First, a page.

LAKELAND, Fla. — This is a story about a baseball player and the best woman golfer in the world, who happens to be his wife. When they were dating, she would be interrupted during dinner for autographs. Embarrassed, she would sign quickly and hope he wouldn’t mind. “Then Ray won the MVP of the World Series,” says Nancy Lopez, laughing, “and they were asking for his autograph more than mine.”
These are the days when nobody gets married, right? When it’s hard to commit, harder still to become parents, brutal if both parents work, deadly if one’s work involves travel, and impossible if both travel all the time?
Welcome then to the impossible marriage, Ray Knight and Nancy Lopez — six years and two daughters and two careers strong. Envious?” says Ray Knight, 35, sitting by his locker in his new home, the Detroit Tiger clubhouse. “Well, I’ll tell you what I’m envious of with Nancy. I envy her natural talent.
“People wouldn’t believe how little she prepares to play. She never works at her game! I have always had to work hard, all the time, just to stay at a certain level. And she just goes out there, no practice, and she’s great.”
That is a frightening thought, considering the level of greatness we are dealing with. Nancy Lopez may be the best female golfer ever. At 31, she is already in the LPGA Hall of Fame. In her first big year on the circuit she won five straight tournaments, setting a record. You can’t count all the money she has won. You can’t count the people who have followed her around in the galleries, shrieking and screaming and applauding. Women’s golf may not be baseball, but if it were, “Nancy would be the best there is. She’d be huge.”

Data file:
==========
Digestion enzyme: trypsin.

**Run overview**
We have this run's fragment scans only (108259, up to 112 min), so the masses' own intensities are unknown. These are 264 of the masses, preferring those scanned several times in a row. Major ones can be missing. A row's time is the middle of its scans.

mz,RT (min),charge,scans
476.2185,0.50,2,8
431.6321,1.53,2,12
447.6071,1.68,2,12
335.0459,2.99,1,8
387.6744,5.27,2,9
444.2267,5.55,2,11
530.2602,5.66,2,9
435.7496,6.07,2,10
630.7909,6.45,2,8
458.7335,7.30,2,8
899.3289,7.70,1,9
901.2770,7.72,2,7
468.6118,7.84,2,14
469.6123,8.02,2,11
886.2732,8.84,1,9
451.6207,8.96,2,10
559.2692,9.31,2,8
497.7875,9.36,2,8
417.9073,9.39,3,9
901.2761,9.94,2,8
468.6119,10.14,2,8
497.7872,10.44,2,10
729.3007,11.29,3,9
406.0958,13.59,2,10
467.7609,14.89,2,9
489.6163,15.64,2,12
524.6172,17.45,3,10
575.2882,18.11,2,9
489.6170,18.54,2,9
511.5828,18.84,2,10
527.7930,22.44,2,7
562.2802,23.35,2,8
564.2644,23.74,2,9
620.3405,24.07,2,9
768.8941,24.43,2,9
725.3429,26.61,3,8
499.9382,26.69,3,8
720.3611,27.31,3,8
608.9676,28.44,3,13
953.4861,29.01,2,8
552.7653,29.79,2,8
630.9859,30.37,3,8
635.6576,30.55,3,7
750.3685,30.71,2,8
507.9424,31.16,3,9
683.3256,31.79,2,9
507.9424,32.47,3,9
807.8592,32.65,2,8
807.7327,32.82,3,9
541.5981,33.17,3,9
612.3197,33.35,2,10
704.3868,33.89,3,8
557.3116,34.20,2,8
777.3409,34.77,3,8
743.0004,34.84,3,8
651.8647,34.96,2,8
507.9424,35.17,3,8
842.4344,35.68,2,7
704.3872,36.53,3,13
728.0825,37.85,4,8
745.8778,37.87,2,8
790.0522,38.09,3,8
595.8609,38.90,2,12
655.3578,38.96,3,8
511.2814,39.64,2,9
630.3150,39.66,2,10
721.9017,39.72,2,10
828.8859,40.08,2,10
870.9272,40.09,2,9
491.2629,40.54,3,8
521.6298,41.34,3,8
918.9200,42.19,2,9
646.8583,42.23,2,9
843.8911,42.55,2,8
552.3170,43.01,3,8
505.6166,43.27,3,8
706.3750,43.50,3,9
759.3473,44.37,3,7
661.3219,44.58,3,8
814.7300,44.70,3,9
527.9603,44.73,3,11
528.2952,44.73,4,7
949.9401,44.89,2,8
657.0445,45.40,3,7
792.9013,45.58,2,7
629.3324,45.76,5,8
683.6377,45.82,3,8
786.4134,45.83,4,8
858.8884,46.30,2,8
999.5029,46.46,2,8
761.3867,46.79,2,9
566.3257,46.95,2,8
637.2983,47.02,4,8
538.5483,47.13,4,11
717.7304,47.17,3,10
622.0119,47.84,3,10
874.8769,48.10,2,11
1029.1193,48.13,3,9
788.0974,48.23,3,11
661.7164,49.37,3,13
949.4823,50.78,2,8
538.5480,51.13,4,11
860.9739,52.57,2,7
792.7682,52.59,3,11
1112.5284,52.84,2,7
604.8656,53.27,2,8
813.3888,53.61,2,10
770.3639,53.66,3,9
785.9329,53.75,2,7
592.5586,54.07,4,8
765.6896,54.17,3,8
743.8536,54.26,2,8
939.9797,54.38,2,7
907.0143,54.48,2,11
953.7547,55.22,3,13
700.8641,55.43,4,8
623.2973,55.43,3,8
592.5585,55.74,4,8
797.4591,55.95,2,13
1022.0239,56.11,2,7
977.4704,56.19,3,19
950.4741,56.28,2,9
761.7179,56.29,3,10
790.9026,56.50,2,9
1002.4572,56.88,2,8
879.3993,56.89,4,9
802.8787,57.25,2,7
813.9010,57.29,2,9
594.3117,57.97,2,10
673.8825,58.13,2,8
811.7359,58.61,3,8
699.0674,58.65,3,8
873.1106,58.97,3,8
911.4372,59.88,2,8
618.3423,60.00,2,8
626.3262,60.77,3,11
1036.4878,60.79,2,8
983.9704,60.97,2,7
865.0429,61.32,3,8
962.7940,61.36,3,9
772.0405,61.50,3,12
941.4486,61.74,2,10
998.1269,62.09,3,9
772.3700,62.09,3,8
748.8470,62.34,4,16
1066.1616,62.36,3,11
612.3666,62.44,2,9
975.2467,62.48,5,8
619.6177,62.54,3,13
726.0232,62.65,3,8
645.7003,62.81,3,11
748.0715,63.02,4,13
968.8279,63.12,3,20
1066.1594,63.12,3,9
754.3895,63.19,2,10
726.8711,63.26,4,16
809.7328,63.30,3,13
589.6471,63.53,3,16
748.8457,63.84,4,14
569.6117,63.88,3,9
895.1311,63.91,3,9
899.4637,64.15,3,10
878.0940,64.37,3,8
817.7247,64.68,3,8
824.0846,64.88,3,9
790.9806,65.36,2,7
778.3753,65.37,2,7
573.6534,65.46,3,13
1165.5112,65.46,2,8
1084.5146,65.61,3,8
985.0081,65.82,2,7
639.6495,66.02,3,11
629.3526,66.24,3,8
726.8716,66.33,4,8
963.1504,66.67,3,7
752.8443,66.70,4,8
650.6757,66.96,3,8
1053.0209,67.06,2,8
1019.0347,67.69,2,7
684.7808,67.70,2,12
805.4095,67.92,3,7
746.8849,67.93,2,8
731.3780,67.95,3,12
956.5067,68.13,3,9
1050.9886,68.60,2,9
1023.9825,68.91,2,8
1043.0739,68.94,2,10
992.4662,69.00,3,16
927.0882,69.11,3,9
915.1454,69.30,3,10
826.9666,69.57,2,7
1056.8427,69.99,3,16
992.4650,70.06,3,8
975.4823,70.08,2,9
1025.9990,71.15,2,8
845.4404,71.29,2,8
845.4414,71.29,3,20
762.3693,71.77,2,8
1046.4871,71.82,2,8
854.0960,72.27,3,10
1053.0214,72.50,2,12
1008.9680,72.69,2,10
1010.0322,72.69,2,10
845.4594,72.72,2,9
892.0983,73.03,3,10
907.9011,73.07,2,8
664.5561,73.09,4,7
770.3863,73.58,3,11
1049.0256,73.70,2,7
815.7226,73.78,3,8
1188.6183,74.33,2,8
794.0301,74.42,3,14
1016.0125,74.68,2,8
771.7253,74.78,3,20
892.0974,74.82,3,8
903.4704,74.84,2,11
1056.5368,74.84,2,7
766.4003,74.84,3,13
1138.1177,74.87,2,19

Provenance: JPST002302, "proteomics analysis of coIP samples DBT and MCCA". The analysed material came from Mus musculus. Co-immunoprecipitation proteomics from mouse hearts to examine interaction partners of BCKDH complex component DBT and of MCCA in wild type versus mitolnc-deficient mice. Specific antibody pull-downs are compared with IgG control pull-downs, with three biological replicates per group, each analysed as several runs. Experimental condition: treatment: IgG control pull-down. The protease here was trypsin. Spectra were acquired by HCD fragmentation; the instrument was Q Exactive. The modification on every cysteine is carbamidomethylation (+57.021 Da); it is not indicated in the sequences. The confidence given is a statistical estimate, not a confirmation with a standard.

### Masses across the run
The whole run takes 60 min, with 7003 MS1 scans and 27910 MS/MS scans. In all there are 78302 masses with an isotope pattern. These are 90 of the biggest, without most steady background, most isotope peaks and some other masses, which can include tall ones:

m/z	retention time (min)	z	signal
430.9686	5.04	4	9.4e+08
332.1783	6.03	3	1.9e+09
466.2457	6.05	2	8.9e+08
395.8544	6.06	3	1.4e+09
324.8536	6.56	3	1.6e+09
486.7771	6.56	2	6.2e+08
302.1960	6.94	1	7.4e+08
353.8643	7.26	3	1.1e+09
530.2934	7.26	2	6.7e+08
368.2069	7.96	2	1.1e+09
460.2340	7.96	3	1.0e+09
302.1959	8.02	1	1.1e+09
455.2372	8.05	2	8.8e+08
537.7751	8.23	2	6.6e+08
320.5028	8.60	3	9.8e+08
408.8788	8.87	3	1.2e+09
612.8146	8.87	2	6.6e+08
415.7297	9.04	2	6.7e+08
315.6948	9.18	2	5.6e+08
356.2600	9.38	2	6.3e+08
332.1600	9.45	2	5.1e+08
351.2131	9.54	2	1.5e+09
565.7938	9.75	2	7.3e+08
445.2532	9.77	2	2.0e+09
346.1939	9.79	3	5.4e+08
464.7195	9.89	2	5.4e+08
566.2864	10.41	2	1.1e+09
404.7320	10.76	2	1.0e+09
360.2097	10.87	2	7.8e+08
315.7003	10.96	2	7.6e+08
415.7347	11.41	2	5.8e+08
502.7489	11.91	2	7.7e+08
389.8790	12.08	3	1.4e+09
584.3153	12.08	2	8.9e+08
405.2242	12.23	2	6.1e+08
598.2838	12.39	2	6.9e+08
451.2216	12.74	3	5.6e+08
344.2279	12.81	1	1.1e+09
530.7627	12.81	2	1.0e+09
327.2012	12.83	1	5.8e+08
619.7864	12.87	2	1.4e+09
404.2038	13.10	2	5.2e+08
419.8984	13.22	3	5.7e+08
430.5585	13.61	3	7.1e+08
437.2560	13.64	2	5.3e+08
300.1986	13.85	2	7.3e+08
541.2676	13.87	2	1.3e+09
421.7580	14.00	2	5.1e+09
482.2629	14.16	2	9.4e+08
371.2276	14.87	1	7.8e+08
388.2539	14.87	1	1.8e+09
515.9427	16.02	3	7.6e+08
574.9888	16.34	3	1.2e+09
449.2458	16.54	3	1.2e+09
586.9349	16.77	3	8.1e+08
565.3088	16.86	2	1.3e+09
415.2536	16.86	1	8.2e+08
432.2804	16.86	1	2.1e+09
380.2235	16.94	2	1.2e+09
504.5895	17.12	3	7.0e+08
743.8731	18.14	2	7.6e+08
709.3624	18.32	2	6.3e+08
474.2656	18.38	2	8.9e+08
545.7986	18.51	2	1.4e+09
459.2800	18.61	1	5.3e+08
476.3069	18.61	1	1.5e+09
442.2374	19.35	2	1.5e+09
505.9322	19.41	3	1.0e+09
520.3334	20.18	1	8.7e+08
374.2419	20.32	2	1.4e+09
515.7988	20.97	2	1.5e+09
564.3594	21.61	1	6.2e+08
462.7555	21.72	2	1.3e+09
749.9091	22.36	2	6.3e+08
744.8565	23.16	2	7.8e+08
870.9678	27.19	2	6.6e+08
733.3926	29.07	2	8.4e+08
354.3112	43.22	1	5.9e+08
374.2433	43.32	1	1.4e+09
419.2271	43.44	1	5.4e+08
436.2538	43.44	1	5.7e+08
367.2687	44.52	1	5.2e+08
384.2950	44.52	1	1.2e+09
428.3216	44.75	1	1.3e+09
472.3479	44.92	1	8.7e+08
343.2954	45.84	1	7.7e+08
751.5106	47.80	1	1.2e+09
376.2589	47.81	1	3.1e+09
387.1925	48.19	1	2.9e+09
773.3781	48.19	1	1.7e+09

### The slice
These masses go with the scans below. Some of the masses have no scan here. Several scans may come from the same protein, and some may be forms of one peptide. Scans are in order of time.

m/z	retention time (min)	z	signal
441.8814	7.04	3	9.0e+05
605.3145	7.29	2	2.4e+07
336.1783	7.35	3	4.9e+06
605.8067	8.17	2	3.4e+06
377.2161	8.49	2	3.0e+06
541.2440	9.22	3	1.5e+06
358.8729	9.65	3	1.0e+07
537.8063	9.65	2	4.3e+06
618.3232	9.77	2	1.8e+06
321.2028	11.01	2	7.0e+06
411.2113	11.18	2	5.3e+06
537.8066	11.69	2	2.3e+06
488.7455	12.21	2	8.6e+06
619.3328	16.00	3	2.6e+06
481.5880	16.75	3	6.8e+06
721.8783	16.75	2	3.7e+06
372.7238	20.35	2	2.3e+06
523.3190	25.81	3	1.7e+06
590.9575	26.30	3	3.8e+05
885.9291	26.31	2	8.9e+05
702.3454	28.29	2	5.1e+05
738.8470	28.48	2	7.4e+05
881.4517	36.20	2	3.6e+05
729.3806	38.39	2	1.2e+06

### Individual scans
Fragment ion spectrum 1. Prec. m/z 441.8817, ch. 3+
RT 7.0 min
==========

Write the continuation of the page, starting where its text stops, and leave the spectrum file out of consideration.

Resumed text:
That’s Ray talking. The family that makes Sports Illustrated covers together stays together, you might say. Which brings us to Ray, Nancy’s Knight in shining armor. A veteran infielder, he has already shouldered the dubious honor of replacing Pete Rose with the Cincinnati Reds. He has endured ups and downs with the Houston Astros, some All-Star years and some years where people wondered if he wasn’t going to fall apart, piece by piece. You name the muscle, he has pulled it; groin, quadriceps, hamstring, pectoral. He had surgery five times in four seasons. Suffered vertigo, bone chips, and the worst affliction of all — lack of front-office confidence.